I posted the article about, “Using Coconut Husk to Roast Taro Corms” before this one.
The idea behind roasting gabi/taro inside burning coconut husk came from cassava. When the three of us, three brothers, were still young kids and used to help our pops in his farming activities, roasted kamoteng kahoy was our unusual merienda. The usual were boiled gabi, cassava, ube and Saba banana.
We were gathering coconut husks, the remains after harvesting, and pulling off some kamoteng kahoy. Brushed the cassava with husk to remove adhering soils. Assembled the half part of coconuts husk. Placed facing up on ground. Fired it. Put enough cassava. Covered it with the other half of husk. Then waited until all the husk turned to ashes.
This side activity was being done during break time or before work commenced. It’s good to have a ready snack right after work.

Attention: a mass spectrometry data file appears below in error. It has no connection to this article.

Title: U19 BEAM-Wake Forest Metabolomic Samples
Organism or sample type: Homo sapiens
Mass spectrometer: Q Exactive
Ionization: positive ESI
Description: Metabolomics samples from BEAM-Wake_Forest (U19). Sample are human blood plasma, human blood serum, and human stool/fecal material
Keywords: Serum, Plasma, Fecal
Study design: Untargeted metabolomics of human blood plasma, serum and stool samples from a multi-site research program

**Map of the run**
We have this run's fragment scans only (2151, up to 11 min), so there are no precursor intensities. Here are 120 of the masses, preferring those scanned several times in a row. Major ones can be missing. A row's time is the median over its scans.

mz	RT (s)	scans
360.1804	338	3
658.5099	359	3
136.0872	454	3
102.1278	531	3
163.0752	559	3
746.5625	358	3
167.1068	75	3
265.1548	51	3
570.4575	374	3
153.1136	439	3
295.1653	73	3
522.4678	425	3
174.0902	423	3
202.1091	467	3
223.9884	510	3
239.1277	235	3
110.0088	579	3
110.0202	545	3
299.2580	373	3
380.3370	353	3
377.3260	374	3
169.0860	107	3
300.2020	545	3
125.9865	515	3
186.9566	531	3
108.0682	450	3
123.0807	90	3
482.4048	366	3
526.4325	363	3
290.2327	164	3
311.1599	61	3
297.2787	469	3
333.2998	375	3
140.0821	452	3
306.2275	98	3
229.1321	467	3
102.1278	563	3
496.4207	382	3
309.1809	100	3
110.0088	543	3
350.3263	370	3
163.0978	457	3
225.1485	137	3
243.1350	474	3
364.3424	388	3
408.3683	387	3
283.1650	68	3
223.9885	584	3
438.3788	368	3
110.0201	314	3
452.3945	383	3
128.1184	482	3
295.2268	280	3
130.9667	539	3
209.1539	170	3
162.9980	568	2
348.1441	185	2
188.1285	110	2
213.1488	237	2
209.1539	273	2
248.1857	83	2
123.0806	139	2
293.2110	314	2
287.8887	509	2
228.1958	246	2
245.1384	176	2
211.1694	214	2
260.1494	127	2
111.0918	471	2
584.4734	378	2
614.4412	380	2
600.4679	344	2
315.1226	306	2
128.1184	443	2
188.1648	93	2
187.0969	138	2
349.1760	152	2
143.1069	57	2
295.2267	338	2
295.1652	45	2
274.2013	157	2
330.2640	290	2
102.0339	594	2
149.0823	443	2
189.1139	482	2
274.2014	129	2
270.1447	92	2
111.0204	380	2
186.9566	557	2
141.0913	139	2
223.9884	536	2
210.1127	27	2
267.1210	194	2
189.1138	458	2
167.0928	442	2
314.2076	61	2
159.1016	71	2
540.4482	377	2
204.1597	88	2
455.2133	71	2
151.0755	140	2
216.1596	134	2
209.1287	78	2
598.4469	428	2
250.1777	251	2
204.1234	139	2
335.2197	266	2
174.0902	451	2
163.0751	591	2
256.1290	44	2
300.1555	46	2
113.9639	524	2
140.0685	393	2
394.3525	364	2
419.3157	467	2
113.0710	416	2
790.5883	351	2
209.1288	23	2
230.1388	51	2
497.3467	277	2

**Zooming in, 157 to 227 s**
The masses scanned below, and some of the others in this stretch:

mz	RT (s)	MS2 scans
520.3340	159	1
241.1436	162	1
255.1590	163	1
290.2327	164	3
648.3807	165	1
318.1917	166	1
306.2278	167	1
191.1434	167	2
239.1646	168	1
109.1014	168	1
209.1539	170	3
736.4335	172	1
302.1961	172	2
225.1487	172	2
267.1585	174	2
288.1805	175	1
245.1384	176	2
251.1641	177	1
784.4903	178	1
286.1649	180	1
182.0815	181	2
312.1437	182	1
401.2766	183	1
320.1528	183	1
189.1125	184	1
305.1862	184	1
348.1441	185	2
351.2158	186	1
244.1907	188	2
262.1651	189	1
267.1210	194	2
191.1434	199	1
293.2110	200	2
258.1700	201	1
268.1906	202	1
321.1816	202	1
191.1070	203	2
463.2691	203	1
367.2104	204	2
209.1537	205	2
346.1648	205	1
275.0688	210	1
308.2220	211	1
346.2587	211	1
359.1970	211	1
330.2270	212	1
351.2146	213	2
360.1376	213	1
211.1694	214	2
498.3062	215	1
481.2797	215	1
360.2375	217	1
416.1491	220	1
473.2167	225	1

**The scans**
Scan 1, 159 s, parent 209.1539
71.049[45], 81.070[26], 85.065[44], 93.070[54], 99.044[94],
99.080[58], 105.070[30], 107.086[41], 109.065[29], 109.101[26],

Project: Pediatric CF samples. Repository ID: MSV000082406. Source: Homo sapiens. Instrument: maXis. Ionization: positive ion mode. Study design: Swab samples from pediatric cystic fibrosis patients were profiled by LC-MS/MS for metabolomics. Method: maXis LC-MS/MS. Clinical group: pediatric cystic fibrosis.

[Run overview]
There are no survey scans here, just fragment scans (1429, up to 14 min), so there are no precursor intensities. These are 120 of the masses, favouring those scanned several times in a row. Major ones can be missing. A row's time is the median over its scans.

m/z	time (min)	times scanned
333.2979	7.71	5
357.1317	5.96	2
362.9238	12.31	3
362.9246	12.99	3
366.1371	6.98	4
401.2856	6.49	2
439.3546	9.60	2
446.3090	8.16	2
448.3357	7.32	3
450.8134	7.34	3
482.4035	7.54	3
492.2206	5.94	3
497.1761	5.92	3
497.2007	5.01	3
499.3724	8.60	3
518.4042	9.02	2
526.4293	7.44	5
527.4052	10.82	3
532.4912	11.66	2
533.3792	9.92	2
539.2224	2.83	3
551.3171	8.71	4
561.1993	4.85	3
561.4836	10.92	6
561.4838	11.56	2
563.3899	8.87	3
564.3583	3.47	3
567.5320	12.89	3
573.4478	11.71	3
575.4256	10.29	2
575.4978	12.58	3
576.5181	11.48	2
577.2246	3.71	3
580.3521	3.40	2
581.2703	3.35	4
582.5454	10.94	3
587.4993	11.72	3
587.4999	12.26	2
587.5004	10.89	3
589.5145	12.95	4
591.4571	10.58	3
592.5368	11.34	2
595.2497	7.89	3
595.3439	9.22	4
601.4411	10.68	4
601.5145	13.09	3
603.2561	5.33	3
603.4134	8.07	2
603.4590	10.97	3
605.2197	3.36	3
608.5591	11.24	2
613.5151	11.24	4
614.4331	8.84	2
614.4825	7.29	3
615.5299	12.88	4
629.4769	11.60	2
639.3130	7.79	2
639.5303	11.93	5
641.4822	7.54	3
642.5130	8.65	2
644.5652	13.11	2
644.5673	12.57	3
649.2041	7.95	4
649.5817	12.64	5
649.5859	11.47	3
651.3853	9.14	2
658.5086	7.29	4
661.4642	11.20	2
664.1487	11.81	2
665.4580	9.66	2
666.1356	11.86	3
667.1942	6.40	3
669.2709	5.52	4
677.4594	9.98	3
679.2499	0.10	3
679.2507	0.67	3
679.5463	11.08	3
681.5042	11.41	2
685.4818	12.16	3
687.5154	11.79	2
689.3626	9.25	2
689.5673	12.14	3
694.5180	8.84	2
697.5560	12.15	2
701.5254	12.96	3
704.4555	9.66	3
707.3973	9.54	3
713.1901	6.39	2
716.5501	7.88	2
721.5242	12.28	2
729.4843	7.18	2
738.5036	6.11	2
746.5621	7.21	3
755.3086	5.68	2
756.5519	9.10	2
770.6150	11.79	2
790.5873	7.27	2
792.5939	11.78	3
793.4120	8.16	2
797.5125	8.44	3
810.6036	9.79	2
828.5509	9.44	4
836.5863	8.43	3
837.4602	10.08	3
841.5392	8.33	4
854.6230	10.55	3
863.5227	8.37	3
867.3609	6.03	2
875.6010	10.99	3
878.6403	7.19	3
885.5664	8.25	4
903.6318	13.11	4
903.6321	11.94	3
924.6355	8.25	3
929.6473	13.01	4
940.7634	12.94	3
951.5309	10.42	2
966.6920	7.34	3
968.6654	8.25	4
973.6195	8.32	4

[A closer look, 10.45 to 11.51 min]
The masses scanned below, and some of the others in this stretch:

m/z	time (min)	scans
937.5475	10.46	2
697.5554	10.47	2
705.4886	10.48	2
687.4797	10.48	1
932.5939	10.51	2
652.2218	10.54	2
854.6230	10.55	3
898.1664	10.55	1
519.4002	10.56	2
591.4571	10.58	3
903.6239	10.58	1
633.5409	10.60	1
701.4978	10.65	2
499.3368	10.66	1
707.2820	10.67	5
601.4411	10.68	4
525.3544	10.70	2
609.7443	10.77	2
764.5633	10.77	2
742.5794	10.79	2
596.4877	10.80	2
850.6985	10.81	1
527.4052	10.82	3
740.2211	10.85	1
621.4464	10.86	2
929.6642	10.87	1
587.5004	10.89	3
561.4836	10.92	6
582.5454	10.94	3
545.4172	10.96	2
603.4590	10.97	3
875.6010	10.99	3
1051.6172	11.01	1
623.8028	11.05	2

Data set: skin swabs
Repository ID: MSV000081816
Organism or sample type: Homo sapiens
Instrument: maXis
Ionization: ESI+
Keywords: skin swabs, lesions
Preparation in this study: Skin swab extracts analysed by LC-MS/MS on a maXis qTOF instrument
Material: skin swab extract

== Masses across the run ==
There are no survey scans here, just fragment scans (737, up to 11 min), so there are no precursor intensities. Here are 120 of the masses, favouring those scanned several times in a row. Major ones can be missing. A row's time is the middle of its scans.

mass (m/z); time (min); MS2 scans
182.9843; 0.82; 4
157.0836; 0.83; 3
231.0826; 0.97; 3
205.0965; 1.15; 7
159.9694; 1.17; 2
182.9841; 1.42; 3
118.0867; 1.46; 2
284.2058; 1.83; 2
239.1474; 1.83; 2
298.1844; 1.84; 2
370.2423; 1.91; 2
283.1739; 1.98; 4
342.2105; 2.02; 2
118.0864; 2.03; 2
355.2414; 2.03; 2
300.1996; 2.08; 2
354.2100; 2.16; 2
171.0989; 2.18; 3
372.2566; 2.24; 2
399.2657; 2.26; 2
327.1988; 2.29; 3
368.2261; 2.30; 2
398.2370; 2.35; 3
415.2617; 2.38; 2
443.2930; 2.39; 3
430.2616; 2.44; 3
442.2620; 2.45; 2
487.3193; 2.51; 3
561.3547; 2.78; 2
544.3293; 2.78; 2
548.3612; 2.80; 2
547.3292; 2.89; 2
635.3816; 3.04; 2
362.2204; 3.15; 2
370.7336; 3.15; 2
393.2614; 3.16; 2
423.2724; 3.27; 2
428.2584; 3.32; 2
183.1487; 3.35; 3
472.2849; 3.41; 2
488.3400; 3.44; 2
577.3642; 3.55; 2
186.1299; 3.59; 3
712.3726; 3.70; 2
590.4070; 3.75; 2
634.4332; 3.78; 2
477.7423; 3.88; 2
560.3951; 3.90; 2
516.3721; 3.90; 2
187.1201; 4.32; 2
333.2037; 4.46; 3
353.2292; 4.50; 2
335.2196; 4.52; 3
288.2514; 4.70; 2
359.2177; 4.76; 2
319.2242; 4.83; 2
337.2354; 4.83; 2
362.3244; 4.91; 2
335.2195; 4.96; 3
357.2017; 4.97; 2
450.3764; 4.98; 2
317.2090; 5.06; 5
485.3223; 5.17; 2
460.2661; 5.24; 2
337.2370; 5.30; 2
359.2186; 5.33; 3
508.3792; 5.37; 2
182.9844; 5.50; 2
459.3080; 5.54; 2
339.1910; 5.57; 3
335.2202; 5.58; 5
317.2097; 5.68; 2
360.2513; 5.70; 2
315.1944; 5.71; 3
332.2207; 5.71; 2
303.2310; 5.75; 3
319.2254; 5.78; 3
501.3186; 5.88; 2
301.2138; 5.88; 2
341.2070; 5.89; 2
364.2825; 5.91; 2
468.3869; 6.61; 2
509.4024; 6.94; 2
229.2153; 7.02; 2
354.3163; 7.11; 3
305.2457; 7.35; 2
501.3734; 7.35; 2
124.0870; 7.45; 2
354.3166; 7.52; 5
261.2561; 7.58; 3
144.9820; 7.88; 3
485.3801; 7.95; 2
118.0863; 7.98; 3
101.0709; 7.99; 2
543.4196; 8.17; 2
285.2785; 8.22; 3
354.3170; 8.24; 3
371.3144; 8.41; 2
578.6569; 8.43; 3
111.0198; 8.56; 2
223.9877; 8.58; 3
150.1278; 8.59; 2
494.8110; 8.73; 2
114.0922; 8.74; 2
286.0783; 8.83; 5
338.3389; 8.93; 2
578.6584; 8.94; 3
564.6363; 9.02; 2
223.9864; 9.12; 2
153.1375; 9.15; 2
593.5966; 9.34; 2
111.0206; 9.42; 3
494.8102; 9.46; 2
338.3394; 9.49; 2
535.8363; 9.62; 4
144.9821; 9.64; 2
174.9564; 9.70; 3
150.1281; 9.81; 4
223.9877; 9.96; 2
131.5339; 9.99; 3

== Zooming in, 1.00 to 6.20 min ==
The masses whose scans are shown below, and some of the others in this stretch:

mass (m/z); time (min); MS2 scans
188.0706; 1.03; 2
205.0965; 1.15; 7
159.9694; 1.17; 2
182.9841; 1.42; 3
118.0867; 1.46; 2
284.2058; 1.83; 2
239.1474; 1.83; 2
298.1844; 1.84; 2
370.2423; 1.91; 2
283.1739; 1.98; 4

It was a good finger food. Holding the toasted cassava with bare hands. Pulling off the brittle hard skin. Then eating the juicy to powdery flesh. The cassava with no excess water and with a strong smoke taste and aroma.
The following pictures are remake.
Marvin is the lead chocolate maker of Ben and Lyn Chocolate Inc. Has strong background in food research and development. Occasionally conducts training and lectures. Lecturer of Cocoa Foundation of the Philippines. Do coaching and consultancy services on his free time.